What happens in the lysogenic cycle?
Posted January 26, 2023
The lysogenic cycle is a mechanism by which a virus can replicate its DNA using a host cell. The DNA is only replicated in this cycle. It is not translated into proteins. The lysogenic cycle occurs over 5 main stages.
- The viral DNA enters the host cell, exposing the host organism to the virus, and initiating the lysogenic cycle.
- The host cell’s proteins that are responsible for DNA replication, read and then replicate the viral DNA. By the end of this stage, the virus has already attached itself to the host, created a hole in its cell membrane, and injected its DNA.
- Viral DNA continues using the host cell’s machinery to replicate. In this cycle, DNA replication occurs only when the host cell is replicating its own DNA.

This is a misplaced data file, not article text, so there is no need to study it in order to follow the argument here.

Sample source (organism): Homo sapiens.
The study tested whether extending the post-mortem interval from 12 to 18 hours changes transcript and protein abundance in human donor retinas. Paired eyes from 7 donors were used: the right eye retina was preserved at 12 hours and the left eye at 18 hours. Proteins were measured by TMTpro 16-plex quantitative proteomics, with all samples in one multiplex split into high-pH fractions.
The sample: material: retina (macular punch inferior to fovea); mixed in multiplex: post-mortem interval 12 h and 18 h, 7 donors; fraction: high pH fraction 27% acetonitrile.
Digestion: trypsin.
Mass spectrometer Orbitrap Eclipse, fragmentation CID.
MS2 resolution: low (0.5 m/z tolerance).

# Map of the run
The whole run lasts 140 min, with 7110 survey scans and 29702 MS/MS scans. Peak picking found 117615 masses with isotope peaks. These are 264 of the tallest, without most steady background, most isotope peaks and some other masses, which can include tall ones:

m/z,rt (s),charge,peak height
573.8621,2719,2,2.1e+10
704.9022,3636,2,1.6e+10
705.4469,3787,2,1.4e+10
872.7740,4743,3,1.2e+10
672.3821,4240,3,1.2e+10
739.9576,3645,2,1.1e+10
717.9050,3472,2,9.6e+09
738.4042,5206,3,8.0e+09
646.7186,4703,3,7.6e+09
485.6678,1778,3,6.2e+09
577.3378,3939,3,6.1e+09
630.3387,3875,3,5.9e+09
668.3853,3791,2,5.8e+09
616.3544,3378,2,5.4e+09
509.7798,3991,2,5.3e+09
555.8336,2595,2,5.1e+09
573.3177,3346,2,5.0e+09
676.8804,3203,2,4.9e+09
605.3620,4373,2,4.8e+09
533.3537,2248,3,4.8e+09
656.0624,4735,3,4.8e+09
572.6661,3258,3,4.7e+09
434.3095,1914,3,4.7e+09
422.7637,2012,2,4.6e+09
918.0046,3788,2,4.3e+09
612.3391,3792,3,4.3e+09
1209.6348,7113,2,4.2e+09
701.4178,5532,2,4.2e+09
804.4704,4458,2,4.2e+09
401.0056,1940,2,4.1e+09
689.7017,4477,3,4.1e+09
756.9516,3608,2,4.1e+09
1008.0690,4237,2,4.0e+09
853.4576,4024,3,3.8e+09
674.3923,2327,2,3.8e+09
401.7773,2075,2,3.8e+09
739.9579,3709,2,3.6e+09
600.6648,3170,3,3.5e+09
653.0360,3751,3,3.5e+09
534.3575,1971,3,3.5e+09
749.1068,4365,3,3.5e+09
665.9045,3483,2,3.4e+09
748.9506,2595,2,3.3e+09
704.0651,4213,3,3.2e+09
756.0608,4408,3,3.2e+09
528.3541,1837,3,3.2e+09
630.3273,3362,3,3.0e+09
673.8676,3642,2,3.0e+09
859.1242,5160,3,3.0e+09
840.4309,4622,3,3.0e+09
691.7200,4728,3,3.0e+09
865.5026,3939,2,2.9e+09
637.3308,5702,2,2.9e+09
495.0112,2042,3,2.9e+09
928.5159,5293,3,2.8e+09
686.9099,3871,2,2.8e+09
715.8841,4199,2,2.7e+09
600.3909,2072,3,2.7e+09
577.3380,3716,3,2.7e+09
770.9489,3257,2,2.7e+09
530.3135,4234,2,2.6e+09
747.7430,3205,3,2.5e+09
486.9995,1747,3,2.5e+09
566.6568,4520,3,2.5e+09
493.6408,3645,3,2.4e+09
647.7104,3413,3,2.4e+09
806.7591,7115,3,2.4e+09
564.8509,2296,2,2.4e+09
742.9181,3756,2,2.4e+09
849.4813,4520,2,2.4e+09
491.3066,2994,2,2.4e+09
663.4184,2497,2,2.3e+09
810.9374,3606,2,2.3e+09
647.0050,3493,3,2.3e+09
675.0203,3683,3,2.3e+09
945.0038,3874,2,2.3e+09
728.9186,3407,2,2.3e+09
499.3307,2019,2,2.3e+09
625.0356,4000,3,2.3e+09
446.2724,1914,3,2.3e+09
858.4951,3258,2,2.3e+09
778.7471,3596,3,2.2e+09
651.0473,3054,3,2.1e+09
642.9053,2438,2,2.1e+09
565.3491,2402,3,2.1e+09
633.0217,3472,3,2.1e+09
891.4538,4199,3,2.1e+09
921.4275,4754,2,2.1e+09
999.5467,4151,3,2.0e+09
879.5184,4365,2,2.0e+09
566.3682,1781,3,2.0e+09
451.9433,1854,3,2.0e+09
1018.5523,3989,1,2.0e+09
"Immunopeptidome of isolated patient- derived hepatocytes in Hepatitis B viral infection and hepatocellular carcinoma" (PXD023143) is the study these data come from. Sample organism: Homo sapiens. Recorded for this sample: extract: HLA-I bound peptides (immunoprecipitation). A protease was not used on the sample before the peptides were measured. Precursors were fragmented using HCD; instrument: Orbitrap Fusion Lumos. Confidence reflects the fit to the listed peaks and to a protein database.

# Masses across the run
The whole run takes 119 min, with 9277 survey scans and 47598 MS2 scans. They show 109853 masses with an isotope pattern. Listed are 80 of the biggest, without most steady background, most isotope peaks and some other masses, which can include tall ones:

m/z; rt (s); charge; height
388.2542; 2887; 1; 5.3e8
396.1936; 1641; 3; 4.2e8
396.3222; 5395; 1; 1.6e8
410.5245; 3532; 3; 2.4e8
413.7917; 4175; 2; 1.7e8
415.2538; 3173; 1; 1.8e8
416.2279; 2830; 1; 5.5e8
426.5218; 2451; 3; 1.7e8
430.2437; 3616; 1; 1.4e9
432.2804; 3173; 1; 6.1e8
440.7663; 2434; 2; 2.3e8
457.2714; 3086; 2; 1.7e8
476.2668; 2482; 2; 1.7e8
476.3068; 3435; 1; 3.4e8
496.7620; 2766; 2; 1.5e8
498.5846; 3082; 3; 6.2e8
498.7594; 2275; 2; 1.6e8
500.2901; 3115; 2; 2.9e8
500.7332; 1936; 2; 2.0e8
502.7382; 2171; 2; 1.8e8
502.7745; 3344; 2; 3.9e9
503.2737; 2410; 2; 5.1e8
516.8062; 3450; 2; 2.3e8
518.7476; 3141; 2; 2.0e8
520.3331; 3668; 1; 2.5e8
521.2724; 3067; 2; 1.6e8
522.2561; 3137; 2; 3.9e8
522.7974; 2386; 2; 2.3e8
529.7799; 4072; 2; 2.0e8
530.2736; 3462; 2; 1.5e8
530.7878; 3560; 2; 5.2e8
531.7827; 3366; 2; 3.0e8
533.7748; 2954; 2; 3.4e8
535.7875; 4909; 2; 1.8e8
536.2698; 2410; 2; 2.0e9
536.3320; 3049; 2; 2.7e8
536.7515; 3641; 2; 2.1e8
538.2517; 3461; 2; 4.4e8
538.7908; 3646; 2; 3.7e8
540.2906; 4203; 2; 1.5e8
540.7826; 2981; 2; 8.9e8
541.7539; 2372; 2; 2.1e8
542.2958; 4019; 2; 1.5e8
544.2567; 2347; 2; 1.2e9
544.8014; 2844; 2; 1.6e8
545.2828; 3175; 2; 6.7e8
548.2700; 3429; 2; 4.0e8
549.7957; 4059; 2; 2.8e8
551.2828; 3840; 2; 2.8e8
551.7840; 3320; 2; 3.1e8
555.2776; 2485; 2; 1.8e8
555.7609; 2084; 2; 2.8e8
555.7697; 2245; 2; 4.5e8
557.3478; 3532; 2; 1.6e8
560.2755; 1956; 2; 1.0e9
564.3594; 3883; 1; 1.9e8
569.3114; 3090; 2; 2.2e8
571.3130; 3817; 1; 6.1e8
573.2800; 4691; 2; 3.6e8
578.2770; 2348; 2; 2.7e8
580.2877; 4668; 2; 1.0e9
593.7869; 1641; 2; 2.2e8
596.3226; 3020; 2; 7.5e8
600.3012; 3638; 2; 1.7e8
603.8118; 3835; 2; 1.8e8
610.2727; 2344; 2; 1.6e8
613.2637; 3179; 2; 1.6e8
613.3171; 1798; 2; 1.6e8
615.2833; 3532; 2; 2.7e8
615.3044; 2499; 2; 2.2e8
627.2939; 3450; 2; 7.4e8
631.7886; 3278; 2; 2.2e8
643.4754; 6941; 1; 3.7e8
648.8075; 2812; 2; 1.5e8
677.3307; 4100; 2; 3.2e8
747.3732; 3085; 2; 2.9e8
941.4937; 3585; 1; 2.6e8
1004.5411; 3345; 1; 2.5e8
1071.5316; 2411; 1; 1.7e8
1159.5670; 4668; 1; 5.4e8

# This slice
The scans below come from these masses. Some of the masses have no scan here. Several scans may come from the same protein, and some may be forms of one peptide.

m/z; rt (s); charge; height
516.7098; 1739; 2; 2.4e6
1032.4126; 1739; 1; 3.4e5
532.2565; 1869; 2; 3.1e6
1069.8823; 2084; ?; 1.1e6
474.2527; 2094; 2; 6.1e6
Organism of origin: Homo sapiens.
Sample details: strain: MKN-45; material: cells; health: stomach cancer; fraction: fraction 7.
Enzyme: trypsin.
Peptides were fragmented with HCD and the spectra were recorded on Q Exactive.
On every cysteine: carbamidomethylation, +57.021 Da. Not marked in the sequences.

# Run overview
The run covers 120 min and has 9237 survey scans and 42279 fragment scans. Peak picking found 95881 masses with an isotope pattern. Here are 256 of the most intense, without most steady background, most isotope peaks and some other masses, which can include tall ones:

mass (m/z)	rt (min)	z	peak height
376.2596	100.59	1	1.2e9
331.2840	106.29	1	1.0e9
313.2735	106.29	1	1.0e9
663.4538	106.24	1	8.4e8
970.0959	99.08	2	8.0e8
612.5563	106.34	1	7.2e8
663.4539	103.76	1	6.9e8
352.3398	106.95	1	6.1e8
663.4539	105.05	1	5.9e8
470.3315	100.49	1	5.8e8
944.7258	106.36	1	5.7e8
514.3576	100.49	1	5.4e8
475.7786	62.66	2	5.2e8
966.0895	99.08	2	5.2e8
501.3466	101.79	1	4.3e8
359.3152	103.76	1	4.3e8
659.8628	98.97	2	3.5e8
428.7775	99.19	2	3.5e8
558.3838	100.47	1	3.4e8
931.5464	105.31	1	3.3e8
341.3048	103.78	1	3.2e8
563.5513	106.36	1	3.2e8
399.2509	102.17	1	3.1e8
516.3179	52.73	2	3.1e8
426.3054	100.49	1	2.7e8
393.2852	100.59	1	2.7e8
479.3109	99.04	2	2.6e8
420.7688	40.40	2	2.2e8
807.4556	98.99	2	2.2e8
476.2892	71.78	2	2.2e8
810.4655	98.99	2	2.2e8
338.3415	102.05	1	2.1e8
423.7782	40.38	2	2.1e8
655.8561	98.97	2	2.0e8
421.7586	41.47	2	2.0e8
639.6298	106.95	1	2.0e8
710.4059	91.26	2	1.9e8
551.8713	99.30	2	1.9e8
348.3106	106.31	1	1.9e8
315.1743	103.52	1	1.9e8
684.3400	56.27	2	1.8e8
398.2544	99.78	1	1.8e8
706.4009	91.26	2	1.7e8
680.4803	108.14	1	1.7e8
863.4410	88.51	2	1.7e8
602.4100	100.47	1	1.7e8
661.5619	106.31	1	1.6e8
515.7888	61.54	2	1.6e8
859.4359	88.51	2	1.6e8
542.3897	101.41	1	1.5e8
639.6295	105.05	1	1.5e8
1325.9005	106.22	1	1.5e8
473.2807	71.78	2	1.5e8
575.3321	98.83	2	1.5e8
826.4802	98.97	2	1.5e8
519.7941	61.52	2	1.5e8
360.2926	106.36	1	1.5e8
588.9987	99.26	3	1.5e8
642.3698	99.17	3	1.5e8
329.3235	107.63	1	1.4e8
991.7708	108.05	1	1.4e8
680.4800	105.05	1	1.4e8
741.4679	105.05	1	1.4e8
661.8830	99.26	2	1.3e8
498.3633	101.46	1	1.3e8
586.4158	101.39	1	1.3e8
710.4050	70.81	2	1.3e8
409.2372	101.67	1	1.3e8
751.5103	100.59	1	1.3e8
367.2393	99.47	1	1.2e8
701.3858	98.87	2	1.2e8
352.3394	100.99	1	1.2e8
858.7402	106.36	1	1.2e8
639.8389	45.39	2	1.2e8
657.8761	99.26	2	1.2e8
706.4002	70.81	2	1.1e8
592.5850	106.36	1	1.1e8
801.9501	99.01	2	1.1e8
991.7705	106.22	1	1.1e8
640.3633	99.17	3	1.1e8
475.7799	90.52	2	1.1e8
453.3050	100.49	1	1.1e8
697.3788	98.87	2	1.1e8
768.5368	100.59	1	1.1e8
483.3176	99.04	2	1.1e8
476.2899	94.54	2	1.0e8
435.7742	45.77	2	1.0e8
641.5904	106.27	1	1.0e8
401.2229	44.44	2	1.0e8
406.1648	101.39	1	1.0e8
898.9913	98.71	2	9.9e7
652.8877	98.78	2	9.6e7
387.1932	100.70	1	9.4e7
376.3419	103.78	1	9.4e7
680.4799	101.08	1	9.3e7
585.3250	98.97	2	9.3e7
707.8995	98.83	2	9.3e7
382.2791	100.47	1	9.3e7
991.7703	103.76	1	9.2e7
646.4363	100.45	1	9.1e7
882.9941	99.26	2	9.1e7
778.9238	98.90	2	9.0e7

- The lysogenic cycle may continue at this point or the virus may switch to the lytic cycle in order to produce many more copies of DNA and protein covers or capsids.
- The capsids are released into the environment, where they are able to infect new host cells, triggering a new lysogenic cycle. If the host cell is weak and in danger of dying, the virus may enter straight into the lytic cycle in an attempt to keep the host cell alive.